Date of Award

1978

Degree Type

Dissertation

Degree Name

Doctor of Philosophy in Psychology

Department

Psychology

First Advisor

Nelson Smith

Abstract

A review of the literature in avoidance behavior in general and response prevention (RP) in particular revealed that three different assessment procedures have been used to measure fear. Although the relative advantages and disadvantages of each procedure have been addressed at the conceptual level, they have received little empirical comparison. The present study systematically examined the following assessment procedures: l) the avoidance extinction technique, 2) the approach procedure, and 3) the conditioned emotional response (CER) procedure. Two different dependent variables were recorded within each assessment procedure. The first purpose of the study was to compare the relative sensitivity of each dependent variable in discriminating the effects of RP. The second purpose was to examine the relationships between these different assessment variables.

Sixty male albino rats were randomly assigned to one of the two treatment groups. After avoidance training, one of these treatment groups received RP and the other group did not. Subjects from each treatment group were then presented all three assessment procedures in one of six possible orders of presentation.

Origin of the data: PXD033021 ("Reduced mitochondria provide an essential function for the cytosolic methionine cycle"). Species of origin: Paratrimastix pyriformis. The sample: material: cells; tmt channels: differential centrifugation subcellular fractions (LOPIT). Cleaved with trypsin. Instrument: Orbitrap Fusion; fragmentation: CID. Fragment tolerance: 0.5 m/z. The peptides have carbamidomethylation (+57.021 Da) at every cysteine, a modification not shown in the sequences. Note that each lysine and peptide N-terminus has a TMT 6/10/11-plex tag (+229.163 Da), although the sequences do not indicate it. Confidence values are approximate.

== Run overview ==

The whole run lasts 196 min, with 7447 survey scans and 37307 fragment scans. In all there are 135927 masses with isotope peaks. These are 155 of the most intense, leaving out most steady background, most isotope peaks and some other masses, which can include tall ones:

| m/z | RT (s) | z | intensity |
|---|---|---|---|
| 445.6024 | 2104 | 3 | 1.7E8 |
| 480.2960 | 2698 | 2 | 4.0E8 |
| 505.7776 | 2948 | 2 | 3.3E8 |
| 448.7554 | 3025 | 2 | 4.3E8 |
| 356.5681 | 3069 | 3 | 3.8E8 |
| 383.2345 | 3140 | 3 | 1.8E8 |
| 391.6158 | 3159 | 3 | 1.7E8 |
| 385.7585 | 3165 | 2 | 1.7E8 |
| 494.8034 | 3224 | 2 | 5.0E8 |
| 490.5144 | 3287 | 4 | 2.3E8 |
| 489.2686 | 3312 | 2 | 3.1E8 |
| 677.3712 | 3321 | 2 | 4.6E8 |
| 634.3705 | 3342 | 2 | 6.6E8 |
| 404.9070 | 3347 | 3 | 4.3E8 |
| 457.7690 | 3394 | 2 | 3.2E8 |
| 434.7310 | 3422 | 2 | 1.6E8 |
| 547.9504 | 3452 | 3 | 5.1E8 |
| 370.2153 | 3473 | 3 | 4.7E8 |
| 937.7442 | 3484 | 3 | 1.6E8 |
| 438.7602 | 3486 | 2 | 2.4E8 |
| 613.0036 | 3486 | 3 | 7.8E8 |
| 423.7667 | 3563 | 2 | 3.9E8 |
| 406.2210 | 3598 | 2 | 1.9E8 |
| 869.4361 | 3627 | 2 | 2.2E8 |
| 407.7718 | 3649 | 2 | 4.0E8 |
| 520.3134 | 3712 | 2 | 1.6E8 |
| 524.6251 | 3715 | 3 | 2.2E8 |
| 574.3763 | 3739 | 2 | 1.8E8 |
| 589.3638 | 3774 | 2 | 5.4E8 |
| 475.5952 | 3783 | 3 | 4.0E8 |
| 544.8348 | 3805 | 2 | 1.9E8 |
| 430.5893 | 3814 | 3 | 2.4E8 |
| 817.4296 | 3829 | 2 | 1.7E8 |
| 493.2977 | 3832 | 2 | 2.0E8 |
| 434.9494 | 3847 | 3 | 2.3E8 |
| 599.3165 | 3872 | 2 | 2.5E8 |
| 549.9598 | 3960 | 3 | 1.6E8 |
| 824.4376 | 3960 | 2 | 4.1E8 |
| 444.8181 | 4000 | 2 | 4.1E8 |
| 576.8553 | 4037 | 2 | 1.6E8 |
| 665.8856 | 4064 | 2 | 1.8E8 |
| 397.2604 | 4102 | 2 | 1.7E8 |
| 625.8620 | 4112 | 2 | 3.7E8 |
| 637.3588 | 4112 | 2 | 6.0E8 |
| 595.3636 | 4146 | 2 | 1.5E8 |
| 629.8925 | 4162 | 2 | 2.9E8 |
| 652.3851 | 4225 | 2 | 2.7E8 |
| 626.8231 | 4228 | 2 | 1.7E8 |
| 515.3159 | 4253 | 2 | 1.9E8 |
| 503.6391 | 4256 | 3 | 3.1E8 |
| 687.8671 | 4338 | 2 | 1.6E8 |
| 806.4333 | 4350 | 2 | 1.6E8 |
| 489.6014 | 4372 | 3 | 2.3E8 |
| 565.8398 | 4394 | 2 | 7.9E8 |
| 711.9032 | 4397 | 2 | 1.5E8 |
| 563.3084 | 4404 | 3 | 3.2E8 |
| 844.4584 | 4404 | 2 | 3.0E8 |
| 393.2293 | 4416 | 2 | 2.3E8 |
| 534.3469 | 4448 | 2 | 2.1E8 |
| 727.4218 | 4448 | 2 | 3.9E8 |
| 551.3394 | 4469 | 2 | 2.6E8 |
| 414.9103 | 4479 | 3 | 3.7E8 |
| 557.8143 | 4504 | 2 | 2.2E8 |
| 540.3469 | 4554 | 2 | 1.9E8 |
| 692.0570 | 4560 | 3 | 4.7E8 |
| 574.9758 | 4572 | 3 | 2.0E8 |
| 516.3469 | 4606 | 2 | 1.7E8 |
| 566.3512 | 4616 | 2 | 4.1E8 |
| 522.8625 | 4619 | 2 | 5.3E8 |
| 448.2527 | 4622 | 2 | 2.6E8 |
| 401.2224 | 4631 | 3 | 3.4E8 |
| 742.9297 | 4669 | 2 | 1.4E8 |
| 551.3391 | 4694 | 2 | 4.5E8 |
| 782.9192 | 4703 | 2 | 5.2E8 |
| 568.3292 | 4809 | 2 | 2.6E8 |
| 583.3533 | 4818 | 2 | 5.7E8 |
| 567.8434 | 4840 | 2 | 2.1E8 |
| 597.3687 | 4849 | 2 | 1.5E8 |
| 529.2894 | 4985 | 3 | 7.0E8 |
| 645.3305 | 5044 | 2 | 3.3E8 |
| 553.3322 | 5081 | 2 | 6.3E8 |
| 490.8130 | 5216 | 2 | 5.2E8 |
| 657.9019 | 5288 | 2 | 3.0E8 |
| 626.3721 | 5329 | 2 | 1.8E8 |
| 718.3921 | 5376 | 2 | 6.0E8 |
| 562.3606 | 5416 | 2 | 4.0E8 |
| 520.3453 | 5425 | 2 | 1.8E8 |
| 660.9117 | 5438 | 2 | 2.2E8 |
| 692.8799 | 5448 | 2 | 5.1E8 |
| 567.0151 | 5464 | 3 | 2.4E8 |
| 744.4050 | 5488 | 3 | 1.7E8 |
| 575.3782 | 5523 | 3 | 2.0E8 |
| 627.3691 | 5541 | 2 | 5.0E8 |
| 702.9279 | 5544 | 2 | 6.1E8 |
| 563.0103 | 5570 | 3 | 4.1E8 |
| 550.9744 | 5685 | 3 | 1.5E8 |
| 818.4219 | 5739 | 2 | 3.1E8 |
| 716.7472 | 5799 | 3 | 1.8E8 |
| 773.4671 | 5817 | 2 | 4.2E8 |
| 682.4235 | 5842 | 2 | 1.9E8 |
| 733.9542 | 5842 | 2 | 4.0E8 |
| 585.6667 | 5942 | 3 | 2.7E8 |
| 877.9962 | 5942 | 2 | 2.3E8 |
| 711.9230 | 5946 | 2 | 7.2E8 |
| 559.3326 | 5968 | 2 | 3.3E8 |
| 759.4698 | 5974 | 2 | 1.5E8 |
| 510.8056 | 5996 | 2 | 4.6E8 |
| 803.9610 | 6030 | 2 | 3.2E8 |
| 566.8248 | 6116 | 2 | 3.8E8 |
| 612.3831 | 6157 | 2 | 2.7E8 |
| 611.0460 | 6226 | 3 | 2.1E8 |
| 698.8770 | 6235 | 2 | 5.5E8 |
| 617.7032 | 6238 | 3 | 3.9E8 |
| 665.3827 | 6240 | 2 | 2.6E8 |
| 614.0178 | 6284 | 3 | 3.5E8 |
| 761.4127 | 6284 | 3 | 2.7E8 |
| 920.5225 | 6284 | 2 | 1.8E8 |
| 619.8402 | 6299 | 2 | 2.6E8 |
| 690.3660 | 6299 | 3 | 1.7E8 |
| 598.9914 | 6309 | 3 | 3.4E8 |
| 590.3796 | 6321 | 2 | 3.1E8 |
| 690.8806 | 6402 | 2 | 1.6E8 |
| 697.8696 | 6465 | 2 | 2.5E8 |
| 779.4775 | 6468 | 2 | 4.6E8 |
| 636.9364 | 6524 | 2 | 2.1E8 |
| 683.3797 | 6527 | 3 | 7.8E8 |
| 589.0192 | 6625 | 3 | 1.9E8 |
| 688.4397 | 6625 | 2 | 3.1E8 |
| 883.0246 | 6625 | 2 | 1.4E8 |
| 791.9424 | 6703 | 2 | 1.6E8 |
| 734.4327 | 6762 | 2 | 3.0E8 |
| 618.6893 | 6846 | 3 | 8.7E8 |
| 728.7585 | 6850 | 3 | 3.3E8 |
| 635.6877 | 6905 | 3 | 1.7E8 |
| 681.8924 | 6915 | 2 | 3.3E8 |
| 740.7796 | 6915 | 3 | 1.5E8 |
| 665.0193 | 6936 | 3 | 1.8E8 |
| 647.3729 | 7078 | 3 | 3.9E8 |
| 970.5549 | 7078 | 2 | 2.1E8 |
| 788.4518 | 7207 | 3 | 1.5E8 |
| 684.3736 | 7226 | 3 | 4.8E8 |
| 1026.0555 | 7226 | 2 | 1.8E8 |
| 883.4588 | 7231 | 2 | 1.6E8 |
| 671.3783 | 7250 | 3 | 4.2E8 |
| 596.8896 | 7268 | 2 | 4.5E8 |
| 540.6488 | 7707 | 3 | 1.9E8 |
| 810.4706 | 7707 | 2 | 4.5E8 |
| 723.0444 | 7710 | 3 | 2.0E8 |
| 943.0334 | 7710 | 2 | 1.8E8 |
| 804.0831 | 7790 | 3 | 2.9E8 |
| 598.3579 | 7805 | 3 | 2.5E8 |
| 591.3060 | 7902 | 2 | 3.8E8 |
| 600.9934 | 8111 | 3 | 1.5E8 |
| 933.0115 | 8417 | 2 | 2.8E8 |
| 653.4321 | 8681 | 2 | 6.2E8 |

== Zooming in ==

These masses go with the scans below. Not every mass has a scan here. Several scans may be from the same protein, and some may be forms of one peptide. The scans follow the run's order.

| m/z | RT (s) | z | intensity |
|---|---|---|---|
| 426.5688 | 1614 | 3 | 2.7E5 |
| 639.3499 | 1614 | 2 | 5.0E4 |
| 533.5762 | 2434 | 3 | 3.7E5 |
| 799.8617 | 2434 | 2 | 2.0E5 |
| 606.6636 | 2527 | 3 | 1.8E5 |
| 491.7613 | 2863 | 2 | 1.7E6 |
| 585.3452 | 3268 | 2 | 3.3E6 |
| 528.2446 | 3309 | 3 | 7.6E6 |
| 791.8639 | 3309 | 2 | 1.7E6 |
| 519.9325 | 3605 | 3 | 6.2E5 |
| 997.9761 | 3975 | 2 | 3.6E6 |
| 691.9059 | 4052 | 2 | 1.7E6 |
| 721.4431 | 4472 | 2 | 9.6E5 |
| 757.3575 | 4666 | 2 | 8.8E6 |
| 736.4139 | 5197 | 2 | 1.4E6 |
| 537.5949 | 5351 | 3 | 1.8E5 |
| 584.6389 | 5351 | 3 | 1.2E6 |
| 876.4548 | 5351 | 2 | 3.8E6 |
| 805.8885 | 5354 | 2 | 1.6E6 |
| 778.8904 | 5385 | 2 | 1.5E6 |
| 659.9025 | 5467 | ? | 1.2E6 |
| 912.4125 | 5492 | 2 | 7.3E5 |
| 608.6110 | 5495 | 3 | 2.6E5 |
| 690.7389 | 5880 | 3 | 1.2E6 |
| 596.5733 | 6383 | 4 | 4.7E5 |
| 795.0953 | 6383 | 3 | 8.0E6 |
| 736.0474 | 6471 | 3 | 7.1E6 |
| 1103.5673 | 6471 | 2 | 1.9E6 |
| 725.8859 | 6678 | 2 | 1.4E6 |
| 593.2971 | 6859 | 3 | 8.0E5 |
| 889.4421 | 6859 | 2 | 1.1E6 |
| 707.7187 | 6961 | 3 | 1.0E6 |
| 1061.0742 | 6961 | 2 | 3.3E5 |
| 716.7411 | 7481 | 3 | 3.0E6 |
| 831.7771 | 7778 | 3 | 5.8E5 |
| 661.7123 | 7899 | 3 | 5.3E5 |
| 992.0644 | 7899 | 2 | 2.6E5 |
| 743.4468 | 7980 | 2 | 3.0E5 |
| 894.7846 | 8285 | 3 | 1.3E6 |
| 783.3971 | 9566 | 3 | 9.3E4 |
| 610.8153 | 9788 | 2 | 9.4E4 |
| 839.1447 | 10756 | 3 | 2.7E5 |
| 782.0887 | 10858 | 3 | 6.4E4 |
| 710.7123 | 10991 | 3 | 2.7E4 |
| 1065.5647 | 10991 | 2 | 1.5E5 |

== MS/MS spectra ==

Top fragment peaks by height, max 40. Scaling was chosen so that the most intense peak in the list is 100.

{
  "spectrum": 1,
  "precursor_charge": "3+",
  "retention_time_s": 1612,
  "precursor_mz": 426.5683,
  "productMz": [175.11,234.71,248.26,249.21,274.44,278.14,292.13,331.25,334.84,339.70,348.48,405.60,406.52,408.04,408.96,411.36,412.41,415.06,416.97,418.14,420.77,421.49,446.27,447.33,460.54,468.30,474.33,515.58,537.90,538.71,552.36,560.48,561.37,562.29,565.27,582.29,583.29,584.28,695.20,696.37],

Results indicate that both of the approach assessment variables and both of the avoidance assessment variables showed significant RP effects whereas both CER measures failed to do so. Results of a discriminant function analysis revealed that approach latency, one of the approach assessment variables, was the most sensitive outcome measure. Surprisingly, the results of a principal component analysis applied to the fear assessment variables found three distinct components. Implications of these results to avoidance theory and research in general as well as to the clinical assessment of avoidance behavior were discussed.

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